UK fines two main suppliers of bagged household fuels £3.4 million for taking part in cartel
For each of the tenders concerned, they agreed that one of them would deliberately submit a higher bid that was designed to lose, so that the existing supplier could retain its customer.
This activity is a form of bid-rigging under which competitors share out the market between them instead of competing fairly and offering the best deal to win or keep customers.
Evidence shows that, following an invitation to tender from a customer – Tesco – the existing supplier Fuel Express emailed its competitor CPL with price quotations for household fuel products listed in the tender, stating:
With regards to our conversation, please quote above the following...
CPL then took this “pricing steer” into account when designing its bid.
In return, following the receipt of an invitation to tender from another customer – Sainsbury’s – the existing supplier CPL sent an email to its competitor Fuel Express providing a list of household fuel products and prices. Shortly afterwards, Fuel Express submitted a tender to the customer that matched the prices that its competitor had provided. This was confirmed by an internal email that said:
...what [they, CPL] told me to quote, I guess he is at least 10% less.
Through this bid-rigging, CPL and Fuel Express helped each other to maintain certain customer relationships and thus engaged in market sharing.
In this case, the businesses also exchanged competitively sensitive information and confidential pricing information (including the details of ongoing tendering processes) to enable their market sharing cartel.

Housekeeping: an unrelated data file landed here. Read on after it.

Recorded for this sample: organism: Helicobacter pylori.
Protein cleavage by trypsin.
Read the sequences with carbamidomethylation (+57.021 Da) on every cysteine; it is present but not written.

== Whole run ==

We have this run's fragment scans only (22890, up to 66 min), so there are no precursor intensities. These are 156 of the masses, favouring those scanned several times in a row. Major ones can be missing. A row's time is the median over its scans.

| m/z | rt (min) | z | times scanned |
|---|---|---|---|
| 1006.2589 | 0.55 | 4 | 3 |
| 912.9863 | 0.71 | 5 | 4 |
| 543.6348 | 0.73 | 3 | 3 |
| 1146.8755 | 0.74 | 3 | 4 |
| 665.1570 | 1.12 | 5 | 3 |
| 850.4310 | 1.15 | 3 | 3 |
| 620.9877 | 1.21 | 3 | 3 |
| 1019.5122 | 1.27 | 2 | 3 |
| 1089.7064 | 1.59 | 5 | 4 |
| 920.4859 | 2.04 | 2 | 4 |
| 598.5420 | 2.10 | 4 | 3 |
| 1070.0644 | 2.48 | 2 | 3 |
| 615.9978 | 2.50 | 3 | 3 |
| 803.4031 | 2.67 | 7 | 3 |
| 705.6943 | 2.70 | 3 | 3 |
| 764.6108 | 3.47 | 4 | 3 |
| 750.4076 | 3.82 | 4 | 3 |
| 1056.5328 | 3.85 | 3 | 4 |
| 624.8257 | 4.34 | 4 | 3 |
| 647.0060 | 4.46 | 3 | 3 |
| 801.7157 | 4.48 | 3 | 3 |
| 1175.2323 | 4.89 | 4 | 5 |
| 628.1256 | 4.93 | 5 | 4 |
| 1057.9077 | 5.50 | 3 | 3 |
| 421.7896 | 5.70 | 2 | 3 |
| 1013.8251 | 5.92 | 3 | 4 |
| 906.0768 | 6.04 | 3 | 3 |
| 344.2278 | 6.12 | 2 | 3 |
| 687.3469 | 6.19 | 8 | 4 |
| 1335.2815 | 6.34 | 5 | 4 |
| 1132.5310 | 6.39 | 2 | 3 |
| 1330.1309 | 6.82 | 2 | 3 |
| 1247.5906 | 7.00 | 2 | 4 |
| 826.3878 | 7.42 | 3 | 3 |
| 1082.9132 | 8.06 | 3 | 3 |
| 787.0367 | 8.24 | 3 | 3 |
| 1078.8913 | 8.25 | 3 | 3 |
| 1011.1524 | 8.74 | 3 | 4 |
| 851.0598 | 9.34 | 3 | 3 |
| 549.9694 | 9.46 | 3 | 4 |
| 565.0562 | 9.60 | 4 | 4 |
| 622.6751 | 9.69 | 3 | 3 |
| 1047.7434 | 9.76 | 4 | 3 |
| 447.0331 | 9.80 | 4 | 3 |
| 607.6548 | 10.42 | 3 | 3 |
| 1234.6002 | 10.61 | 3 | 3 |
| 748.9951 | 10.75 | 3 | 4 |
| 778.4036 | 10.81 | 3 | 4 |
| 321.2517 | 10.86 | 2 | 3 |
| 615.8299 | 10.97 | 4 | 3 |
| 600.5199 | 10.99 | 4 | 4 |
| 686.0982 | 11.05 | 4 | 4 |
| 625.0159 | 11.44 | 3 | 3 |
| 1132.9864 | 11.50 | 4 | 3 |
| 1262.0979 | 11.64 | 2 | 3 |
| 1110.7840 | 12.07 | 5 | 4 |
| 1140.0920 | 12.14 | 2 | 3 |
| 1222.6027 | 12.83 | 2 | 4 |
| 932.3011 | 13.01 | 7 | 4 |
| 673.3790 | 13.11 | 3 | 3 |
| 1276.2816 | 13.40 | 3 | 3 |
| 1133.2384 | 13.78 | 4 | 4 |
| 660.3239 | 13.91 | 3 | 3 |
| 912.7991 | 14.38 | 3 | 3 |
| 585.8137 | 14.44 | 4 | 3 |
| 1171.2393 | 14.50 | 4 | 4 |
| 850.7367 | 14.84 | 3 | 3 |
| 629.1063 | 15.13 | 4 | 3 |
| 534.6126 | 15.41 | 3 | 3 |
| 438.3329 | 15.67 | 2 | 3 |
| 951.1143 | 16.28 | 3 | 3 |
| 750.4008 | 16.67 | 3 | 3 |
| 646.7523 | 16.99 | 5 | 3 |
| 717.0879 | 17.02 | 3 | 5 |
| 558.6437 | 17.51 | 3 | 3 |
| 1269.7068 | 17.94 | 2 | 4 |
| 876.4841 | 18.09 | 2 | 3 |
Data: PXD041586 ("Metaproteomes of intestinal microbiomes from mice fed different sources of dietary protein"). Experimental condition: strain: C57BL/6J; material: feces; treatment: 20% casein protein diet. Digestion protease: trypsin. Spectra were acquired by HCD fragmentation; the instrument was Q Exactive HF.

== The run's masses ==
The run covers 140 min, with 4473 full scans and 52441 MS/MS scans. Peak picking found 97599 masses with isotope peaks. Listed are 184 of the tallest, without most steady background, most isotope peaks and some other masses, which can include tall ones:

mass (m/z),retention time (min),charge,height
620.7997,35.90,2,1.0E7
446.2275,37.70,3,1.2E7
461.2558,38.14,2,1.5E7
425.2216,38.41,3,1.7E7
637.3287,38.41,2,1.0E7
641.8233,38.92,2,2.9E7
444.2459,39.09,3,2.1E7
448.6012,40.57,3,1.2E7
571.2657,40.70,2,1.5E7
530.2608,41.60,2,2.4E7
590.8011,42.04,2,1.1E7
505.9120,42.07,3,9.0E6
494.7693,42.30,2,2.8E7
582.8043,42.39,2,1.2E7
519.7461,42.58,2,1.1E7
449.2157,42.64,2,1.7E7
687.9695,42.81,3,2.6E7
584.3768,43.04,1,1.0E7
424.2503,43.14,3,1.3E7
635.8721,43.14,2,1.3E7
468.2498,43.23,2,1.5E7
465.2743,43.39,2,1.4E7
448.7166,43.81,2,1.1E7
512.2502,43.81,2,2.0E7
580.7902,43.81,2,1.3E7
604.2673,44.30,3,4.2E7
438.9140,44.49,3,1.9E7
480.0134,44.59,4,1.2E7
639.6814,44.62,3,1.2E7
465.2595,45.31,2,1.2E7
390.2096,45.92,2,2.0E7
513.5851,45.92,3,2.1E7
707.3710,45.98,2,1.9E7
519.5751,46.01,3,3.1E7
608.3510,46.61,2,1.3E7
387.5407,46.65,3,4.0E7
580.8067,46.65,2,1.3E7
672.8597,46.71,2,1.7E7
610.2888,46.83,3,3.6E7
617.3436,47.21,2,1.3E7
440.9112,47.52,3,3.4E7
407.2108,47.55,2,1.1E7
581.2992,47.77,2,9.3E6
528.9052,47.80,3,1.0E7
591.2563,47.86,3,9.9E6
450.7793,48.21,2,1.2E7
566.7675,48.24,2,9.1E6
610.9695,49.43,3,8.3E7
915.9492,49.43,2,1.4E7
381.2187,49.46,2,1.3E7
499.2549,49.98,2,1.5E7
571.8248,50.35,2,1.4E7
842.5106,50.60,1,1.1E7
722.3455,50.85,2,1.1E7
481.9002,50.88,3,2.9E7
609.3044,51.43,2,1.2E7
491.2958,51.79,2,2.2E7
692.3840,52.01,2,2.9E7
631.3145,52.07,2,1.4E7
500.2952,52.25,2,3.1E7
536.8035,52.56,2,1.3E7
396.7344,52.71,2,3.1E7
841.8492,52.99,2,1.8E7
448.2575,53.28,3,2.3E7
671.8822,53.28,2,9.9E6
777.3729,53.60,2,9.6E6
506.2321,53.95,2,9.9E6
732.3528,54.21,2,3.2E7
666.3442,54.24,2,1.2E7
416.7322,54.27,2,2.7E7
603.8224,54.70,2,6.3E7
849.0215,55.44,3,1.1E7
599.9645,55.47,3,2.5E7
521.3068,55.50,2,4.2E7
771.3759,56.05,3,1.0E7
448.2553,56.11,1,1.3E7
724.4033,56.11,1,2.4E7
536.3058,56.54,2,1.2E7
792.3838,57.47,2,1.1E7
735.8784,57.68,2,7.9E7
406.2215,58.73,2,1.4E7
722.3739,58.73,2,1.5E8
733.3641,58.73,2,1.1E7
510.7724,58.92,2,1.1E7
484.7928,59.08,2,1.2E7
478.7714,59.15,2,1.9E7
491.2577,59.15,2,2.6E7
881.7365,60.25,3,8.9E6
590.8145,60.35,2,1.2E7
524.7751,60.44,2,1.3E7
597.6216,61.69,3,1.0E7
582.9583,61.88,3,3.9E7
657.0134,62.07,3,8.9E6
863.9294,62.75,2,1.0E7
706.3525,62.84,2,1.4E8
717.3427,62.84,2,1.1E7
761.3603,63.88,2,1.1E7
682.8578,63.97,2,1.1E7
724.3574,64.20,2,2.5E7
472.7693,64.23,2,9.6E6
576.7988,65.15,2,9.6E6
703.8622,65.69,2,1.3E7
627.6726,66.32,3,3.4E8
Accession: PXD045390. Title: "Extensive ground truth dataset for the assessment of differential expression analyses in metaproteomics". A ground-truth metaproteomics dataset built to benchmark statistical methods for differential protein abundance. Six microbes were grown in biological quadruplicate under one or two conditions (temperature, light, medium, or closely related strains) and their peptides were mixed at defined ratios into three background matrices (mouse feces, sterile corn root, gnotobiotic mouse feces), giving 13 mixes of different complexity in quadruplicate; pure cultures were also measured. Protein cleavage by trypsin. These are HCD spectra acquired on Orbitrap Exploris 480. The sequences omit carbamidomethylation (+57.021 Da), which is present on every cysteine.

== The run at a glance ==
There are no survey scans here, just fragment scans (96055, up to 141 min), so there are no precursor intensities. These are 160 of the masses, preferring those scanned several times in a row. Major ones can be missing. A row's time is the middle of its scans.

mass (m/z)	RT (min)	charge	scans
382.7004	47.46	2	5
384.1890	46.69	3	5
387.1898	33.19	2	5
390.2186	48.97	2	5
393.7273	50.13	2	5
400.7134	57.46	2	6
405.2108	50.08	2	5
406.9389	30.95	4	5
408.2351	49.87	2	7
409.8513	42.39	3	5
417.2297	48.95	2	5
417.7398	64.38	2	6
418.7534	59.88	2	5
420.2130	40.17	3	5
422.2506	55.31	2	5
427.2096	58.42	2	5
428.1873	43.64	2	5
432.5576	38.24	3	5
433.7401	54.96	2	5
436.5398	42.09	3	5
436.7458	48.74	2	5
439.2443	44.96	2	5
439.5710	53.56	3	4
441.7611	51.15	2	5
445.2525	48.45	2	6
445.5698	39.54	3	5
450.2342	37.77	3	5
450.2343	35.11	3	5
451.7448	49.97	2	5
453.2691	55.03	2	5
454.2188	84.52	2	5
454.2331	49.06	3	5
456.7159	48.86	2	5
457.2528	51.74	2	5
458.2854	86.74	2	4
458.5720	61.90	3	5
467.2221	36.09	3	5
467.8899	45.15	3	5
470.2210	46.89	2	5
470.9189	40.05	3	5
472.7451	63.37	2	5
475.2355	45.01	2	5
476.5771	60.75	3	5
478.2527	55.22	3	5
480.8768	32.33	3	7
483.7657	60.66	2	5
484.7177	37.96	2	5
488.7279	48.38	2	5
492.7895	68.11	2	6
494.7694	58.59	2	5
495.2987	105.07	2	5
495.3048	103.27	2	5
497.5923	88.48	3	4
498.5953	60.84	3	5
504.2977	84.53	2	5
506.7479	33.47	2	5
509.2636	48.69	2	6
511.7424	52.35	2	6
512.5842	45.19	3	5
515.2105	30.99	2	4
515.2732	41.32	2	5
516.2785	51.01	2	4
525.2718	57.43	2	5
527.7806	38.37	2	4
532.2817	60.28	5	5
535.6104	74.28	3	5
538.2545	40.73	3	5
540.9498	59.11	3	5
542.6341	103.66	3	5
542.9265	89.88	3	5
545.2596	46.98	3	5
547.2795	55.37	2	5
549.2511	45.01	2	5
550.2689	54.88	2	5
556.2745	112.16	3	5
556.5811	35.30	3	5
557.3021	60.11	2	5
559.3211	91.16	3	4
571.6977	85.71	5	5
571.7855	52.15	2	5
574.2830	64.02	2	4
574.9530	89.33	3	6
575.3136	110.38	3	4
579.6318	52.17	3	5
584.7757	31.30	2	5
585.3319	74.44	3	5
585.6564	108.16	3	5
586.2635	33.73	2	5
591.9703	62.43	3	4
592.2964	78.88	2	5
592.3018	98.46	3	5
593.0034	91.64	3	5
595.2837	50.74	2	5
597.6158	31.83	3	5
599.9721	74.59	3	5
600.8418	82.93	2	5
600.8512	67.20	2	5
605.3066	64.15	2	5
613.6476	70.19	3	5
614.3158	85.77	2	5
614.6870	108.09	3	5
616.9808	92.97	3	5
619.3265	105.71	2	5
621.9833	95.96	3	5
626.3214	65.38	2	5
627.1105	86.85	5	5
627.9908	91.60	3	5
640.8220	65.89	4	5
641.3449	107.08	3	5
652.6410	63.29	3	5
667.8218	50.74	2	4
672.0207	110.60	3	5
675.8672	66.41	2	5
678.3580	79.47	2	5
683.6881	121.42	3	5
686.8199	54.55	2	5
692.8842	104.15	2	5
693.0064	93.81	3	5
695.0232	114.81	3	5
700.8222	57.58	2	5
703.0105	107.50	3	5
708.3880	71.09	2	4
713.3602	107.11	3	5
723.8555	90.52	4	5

The investigation was started after a tip-off to the CMA’s cartels hotline which led us to carry out surprise inspections at the offices of the two suppliers.
Market sharing, bid-rigging and exchanging competitively sensitive information distorts the market so businesses don’t have to compete fully for customers.
Customers in turn are cheated out of a fair deal and can end up paying higher prices or having to make do with poorer quality products or services as a result. Under competition law, businesses must take their commercial decisions independently, not by coordinating with competitors.
When businesses compete unfairly their actions not only affect customers – they may also harm law-abiding businesses who do play by the rules. They have the potential to squeeze more innovative or efficient competitors out of markets or prevent them from entering in the first place.
The relationship between the businesses in this case was complicated by the fact that as well as being competitors, they were also each other’s customers for the supply of certain household fuel products.
Early on, around the time the cartel was first established, they considered entering into closer business relationships and discussed the possibility of a joint venture in relation to certain products.
Those involved in the negotiations acknowledged that they “cuddled up too close” and “were too co-operative”. For some, the potential financial benefits of closer business relationships meant they were prepared to take a more “positive” approach to their competitor, such that the usual competition between these two rival businesses “calmed down”.
Regardless of the opportunities businesses may be exploring with one another, they must compete independently– they shouldn’t be doing favours for one another at the expense of customers and other businesses.
In this case, the businesses failed to compete independently by sharing the market for certain customers, by rigging bids and by sharing commercially sensitive pricing information.
The CMA fined the companies involved £3.4 million, which included uplifts for director level involvement. ■